Thanks to Manila Streetwalker Ivan ManDy for photos of San Nicolas and to Karlo de Leon for taking our photos in Intramuros.

Wednesday, December 27, 2006

Manila: Battle for Manila

As I've mentioned time and time again, Manila was devastated during the Second World War. Thus, with so much lost, the architectural heritage left standing today should be preserved for future generations of Filipinos. Just to give you an idea of the destruction, check out this 1945 footage of the only urban battle in the Pacific, where Manila was flattened to the ground. Today we wage a battle to preserve Manila's heritage!

Thanks to Hawayano of SkyscraperCity for uploading it on YouTube!

Heritage watch
Sino poachers caught with endangered fish in Tubbataha

BFAR to escort Chinese vessel out of Tubbataha?
Kudos to the Tubbataha Management Office for enforcing national and international laws with the arrest of poachers in the protected reef. Let's just hope no government official will throw his weight around and intervene for the fishermen and vessel owner.
Baguio City starts 1,000-day countdown to 2009 centennial
Now this is good news for Baguio City! The organizing committee has "decided to celebrate Baguio’s centennial as a three-year continuing advocacy for policies that would protect its American and Ibaloi heritage."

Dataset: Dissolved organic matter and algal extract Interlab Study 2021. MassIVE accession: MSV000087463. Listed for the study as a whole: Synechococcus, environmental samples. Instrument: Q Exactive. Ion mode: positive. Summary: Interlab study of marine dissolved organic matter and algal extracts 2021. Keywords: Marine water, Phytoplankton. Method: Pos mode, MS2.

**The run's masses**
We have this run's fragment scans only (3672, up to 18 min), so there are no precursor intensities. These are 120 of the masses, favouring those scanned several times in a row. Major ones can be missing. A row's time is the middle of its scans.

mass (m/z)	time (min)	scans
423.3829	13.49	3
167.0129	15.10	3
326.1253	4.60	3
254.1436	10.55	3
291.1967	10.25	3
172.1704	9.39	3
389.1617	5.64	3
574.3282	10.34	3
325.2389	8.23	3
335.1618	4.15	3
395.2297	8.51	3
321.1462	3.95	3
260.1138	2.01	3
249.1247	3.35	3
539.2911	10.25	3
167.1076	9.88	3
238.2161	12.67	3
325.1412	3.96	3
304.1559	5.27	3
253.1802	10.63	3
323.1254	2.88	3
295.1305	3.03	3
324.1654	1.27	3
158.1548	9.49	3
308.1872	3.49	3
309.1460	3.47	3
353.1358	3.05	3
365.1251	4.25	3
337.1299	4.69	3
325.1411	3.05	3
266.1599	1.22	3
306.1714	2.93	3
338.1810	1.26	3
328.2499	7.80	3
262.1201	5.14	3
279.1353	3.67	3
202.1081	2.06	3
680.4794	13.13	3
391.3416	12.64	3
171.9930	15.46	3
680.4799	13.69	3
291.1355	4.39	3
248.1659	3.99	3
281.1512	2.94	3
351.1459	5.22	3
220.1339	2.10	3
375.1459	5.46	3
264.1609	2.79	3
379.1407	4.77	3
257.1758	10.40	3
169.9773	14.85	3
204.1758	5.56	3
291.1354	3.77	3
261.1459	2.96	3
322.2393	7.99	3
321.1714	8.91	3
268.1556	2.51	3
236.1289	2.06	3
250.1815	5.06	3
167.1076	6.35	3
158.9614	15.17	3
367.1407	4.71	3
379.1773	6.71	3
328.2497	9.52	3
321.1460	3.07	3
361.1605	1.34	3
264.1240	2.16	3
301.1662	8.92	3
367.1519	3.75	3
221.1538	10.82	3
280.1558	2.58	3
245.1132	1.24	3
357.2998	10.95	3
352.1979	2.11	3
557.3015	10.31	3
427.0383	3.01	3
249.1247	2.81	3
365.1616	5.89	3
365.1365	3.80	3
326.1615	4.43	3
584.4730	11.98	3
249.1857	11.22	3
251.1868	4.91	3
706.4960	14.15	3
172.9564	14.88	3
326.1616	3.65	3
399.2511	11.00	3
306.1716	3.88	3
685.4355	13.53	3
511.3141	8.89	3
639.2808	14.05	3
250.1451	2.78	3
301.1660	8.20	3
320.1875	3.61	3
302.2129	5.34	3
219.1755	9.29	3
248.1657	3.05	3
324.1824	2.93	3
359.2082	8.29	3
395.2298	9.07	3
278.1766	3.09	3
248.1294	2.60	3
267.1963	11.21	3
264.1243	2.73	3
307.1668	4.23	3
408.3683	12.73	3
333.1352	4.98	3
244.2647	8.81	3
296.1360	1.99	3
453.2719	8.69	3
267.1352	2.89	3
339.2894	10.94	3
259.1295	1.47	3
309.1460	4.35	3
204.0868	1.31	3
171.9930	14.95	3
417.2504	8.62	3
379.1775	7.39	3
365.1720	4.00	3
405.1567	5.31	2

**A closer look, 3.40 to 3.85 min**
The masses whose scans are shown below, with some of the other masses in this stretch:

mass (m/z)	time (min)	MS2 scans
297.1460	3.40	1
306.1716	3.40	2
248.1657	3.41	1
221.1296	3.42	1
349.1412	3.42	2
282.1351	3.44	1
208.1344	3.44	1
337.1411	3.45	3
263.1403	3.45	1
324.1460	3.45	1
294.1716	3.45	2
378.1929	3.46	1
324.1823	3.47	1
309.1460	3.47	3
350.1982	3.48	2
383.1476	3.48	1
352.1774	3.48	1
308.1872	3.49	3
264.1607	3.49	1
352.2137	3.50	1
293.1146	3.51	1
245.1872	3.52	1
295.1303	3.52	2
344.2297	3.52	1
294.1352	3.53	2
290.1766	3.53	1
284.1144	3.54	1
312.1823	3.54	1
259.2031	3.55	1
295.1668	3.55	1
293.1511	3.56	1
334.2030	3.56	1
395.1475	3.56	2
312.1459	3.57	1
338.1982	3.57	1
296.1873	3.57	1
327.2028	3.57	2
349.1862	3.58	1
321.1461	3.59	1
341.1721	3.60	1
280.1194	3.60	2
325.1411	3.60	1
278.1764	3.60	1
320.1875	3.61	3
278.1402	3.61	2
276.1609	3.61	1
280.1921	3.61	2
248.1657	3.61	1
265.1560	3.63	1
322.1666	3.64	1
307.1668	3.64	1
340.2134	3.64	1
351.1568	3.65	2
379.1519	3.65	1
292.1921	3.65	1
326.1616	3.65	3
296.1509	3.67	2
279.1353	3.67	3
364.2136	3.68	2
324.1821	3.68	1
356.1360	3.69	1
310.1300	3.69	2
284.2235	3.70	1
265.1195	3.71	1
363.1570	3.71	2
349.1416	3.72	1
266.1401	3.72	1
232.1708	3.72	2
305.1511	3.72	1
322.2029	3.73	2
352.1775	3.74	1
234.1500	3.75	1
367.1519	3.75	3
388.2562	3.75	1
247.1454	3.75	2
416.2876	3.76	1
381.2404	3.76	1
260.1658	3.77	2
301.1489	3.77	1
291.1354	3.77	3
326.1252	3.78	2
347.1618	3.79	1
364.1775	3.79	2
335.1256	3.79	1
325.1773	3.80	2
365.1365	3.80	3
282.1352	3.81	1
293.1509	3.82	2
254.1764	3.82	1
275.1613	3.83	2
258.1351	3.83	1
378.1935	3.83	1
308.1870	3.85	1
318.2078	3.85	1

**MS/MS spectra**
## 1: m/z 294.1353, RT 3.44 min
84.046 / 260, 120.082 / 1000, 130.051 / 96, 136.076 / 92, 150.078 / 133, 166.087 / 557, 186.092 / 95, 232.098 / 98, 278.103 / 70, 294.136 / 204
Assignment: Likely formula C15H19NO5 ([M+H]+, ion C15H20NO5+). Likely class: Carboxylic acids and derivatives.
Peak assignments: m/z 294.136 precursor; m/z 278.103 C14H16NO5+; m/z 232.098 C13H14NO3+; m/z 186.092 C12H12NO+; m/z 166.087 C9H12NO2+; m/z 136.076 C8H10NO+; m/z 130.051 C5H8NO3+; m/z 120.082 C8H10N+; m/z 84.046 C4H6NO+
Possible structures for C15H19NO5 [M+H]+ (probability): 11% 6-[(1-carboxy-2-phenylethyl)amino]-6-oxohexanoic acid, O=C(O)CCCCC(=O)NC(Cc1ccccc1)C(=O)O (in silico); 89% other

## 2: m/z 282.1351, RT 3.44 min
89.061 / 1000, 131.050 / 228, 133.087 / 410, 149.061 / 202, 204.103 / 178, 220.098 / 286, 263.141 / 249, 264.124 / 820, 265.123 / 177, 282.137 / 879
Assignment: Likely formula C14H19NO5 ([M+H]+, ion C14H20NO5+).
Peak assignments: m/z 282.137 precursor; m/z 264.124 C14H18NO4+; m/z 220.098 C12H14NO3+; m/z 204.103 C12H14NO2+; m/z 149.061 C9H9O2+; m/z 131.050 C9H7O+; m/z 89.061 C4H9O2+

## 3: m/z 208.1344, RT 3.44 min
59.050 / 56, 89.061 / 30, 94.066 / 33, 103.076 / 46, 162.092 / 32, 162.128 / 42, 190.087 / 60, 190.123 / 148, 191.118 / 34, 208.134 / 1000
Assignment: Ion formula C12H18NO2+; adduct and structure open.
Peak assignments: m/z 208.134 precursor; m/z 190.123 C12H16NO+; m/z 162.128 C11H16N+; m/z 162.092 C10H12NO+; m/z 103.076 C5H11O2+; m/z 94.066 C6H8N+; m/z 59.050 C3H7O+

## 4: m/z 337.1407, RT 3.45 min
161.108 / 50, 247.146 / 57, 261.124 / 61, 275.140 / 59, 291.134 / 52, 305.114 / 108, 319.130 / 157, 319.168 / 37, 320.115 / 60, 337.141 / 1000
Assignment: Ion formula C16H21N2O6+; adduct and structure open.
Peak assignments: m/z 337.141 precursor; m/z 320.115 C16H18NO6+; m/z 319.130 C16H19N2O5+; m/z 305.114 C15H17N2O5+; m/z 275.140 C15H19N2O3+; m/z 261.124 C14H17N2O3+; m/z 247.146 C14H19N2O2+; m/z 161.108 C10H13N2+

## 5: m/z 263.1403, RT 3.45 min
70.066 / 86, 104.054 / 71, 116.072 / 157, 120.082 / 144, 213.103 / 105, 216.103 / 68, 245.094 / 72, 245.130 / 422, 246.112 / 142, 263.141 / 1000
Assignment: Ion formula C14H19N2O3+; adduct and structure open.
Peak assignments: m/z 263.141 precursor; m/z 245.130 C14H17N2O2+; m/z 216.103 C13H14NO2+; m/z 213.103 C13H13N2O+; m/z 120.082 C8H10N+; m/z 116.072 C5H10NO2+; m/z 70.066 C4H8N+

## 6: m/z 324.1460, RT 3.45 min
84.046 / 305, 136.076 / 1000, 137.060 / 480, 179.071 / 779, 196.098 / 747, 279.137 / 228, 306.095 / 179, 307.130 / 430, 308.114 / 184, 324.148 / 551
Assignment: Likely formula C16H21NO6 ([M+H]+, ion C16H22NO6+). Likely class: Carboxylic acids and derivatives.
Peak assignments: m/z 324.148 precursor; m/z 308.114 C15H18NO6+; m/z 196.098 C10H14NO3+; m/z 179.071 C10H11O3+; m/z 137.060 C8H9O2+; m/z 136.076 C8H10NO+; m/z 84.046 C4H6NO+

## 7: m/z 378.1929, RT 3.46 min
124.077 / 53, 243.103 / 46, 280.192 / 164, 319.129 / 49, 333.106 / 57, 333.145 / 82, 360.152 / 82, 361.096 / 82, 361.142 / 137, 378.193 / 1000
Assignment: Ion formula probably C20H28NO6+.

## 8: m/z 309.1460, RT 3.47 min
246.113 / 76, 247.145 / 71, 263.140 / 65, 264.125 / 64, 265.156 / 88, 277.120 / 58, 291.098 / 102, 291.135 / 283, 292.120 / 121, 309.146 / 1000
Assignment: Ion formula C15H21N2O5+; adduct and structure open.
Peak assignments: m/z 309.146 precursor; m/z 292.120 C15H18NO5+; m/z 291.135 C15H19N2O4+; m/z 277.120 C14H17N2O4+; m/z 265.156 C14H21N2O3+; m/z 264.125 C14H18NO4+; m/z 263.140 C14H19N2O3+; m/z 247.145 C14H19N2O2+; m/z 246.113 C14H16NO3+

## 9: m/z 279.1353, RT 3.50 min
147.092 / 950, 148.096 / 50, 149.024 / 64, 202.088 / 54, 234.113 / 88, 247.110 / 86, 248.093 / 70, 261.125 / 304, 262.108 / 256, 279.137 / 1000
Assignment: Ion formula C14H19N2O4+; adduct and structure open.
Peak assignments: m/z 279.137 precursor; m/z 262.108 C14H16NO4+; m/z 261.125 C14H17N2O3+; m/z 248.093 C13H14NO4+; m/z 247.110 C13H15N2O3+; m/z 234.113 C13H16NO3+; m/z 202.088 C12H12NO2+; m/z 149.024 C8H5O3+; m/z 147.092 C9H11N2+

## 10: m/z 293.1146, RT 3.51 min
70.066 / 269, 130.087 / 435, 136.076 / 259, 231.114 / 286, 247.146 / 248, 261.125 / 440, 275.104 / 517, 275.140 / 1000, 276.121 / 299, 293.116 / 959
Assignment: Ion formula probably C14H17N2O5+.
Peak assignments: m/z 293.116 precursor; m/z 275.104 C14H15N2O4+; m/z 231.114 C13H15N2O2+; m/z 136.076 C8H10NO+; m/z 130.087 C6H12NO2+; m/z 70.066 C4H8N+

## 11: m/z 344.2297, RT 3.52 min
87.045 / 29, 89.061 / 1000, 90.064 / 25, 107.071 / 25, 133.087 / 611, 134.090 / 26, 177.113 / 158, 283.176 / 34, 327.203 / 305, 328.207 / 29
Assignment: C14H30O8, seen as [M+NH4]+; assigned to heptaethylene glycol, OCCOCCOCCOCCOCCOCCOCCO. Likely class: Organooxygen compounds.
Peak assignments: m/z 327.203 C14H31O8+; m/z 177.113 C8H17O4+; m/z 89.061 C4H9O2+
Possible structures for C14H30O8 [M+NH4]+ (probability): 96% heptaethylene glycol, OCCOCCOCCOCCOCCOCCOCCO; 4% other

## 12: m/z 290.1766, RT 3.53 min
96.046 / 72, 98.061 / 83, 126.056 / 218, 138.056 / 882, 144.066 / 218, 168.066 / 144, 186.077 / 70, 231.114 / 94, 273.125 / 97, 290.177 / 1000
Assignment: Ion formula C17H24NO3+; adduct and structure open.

Facelift for Taguig lakeshore
This is great news for Taguig City if they are able to revive the old town district! It's good to hear that the legendary Napindan Lighthouse is finally getting the attention it deserves. Wow! That's a lot of good news for Philippine heritage today!

More from Ligligan Parul
While doing my rounds of YouTube, I found a video of the giant lantern of Barangay San Felipe, this year's champion. It was only now that I was able to review their first round routine and was impressed even more since the interplay of lights was simply exciting. Notice that they use the traditional marching band music. I'm going to get footage of the first round routines of the three winners from InfoMax8 so watch out for it. Anyway, here is the video.